With respect to the President and my friend, my inclination is to ignore the President. My vote will be my proof that I’m not condoning his calculating and inflammatory rhetoric which will only get worse once the campaign begins in earnest. As for my friend, I’m going to focus more on his redeeming qualities and our common humanity.

 

 

Make Cars Great Again

By weakening fuel efficiency rules. Thank you Trump Administration for correcting the errors of the Obama Administration and helping keep cars affordable. And safer. All while continuing to protect the environment. And thank you for soliciting “all interested parties to weigh in with their views”. Very cool. Very democratic.

My view is totally sympatico with yours. Put me down for a “yes” vote on the weaker rules. Goals should be achievable, and you’re right, electric vehicles are for losers. In particular, this really resonated with me:

“Some data conclude that nearly half of consumers who purchase an electric car do not buy another because of challenges with range and recharge times.”

When it comes to things like your Environmental Protection Agency’s track record and your courageous questioning of climate change science, your administration has earned my trust so the phrase “some data” is good enough for me!

And I also agree that subsidies for electric vehicles are for losers best left to European and Chinese businesses who will never truly grasp capitalism’s allure. Please know my free-market invisible hands are clapping for your commitment to Big Oil having a more level economic playing field.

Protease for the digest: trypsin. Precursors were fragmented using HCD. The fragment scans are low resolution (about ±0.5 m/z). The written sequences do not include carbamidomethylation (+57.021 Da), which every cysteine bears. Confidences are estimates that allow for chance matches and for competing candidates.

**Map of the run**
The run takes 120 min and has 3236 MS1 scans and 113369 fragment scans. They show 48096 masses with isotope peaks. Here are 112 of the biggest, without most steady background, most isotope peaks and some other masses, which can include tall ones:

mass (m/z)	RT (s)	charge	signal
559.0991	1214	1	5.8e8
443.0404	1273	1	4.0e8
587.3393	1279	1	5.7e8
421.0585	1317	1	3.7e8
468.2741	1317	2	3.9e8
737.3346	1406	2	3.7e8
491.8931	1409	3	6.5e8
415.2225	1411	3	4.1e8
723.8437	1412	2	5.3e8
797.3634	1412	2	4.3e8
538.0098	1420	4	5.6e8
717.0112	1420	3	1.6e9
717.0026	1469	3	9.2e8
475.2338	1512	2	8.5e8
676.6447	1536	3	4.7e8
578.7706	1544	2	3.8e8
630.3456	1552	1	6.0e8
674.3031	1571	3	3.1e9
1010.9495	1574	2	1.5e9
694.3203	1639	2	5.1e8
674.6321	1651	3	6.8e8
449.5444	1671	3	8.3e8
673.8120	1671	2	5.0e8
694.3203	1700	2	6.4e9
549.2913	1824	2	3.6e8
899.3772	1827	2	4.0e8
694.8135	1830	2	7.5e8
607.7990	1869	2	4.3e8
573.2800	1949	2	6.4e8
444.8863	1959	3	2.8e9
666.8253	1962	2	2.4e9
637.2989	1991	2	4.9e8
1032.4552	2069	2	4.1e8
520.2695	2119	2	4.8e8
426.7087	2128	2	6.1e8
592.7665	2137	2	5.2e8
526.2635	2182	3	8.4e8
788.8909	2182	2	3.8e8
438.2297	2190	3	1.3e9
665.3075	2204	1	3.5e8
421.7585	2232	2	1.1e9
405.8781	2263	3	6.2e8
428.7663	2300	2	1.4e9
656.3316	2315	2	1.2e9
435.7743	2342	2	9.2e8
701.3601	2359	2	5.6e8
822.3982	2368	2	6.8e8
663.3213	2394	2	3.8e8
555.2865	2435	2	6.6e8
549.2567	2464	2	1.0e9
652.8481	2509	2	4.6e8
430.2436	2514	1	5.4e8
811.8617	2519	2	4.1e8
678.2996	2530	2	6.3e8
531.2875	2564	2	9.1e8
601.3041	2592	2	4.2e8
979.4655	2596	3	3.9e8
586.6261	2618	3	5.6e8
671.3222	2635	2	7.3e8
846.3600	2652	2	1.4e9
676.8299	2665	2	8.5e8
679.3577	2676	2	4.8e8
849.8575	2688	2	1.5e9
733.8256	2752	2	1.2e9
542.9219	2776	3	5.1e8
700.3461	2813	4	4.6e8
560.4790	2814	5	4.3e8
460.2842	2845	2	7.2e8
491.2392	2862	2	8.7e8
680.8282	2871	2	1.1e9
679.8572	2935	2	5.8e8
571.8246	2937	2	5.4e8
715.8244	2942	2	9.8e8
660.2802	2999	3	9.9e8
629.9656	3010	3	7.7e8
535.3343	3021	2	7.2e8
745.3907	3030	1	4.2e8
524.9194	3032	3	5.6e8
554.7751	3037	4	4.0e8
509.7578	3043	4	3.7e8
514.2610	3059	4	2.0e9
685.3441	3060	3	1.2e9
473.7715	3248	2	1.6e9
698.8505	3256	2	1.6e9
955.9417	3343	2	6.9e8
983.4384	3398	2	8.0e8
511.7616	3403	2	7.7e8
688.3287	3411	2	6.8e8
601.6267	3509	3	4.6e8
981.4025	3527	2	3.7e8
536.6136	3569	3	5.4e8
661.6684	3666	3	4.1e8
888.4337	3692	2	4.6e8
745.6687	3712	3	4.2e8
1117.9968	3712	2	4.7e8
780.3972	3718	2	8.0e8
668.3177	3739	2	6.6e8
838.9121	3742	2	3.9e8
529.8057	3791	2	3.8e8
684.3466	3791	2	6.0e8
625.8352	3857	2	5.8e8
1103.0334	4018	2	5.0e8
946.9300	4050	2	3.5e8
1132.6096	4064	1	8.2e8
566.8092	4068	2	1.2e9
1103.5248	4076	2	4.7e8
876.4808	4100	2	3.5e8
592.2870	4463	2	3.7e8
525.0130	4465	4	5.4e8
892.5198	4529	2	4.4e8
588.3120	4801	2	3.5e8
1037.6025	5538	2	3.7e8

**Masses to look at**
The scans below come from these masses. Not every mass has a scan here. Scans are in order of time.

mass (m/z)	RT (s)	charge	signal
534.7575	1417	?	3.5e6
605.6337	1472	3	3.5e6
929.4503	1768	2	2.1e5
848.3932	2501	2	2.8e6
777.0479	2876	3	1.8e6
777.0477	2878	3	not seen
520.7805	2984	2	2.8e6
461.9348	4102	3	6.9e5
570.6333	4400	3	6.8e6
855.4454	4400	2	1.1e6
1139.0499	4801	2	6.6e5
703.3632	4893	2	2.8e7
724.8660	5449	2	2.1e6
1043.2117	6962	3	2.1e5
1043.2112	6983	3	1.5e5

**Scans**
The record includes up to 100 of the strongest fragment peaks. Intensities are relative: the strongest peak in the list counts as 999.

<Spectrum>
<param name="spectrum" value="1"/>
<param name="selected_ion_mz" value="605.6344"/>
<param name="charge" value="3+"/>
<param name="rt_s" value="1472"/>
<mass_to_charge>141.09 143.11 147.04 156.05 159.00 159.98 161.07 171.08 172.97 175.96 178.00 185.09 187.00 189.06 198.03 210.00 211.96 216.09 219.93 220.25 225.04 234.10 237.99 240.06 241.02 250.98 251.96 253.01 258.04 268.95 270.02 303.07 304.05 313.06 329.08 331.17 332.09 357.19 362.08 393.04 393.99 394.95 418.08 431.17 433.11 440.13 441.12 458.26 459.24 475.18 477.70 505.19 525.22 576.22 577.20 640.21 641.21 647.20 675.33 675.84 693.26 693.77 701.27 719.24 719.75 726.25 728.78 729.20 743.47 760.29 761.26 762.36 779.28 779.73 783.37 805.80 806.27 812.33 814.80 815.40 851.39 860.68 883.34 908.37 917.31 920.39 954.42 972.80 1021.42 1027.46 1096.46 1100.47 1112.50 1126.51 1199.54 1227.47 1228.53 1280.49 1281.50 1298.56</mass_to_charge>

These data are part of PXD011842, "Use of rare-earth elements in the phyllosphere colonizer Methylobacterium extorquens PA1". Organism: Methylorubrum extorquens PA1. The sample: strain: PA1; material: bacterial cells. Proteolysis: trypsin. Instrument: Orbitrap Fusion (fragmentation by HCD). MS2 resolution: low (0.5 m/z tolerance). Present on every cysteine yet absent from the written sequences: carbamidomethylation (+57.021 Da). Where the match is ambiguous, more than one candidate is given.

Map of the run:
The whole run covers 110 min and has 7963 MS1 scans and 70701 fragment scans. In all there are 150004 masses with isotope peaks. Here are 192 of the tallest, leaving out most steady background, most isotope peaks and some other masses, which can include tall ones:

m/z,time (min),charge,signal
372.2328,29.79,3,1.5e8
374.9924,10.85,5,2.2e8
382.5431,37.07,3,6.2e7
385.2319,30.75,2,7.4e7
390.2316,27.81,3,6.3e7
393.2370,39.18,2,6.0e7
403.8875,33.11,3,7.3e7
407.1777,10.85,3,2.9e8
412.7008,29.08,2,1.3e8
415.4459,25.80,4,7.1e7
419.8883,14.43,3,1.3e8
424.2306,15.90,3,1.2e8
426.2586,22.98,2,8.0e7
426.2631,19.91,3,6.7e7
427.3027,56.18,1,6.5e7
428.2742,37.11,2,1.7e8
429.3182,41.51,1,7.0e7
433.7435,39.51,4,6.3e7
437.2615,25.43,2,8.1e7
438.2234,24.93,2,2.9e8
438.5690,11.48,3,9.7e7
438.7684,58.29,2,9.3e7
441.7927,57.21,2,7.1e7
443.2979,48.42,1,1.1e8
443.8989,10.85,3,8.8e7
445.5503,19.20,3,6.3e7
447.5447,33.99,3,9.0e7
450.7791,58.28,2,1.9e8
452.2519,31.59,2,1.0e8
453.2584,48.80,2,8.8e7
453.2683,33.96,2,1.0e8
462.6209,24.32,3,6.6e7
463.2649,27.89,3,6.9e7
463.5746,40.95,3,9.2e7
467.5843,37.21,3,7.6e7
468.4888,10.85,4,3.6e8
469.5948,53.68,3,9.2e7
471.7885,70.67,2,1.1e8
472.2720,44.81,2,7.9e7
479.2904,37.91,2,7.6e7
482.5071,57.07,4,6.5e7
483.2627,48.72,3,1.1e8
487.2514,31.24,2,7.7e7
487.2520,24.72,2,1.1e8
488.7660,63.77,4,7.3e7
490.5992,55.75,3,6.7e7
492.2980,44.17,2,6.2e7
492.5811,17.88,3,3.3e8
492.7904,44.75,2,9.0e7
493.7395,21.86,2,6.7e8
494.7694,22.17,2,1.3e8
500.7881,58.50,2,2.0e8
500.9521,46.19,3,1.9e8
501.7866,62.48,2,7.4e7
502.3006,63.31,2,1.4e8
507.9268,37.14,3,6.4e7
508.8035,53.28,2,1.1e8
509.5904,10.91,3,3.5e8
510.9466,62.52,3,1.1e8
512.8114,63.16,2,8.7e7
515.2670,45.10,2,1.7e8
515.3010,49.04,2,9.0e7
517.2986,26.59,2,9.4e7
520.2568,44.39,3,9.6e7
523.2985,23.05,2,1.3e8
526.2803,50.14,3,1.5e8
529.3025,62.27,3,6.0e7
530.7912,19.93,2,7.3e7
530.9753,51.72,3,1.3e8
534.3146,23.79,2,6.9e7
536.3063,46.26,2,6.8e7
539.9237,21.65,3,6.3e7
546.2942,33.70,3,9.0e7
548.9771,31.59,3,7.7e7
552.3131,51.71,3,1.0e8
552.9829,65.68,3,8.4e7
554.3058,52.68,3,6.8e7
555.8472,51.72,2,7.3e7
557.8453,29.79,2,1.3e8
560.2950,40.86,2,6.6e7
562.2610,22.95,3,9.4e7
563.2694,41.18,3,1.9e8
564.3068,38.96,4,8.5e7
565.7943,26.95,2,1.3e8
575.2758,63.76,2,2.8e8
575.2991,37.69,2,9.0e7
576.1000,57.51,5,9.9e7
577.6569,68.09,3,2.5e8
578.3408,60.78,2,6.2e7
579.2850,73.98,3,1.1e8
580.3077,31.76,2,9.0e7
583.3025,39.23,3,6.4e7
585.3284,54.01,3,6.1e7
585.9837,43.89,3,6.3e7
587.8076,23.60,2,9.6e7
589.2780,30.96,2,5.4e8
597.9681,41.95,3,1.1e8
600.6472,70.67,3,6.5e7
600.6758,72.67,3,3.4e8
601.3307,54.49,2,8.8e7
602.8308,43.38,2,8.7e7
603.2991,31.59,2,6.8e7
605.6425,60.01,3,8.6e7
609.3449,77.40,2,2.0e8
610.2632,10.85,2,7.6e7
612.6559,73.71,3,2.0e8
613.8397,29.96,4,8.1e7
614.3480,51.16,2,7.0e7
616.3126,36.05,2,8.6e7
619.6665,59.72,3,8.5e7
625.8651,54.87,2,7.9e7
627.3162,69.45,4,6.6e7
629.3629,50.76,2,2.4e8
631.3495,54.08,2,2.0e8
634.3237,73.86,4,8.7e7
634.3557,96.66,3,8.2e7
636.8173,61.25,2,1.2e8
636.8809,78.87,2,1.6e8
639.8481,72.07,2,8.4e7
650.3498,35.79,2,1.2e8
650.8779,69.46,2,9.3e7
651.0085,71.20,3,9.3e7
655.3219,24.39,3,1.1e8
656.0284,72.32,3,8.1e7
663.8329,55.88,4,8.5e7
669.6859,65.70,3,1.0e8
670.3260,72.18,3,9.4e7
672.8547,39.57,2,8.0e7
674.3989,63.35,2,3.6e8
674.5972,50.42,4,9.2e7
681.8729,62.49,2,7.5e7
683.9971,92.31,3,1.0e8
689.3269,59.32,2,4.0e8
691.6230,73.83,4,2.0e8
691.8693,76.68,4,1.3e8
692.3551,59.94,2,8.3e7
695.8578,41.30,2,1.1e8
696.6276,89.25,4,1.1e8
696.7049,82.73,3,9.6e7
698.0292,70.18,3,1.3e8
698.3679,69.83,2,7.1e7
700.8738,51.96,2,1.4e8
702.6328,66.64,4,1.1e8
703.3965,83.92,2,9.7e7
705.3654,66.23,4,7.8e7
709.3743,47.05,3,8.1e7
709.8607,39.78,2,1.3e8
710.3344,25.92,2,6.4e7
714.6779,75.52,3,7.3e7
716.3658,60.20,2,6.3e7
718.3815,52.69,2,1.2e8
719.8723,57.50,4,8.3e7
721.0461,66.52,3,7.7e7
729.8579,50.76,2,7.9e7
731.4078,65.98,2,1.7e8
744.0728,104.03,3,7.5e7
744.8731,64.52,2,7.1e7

“. . . keeping in place the standards finalized in 2012 would add $2,340 to the cost of owning a new car and impose more than $500 billion in societal costs on the U.S. economy over the next 50 years.”

Again, thank you, $2,340, is not chump or even trump change. About $200 a year over 12 years of car ownership is a hell of a lot to ask for things as boring as markedly improved gas mileage and slowing climate change. Wouldn’t the typical electric car owner save more than $200 in gas costs? Sorry, strike that from the record. I’m sure there’s some more sophisticated math you have used that I probably would not understand. If you say it doesn’t “pencil out”, then it doesn’t pencil out. And “$500 billion in societal costs over the next 50 years?! No way can I do that math, but again I trust you that the “societal costs” are super scary things like more liberals feeling emboldened about spotted owls, more illegal immigrants invading our country, and more Democrats invading Congress.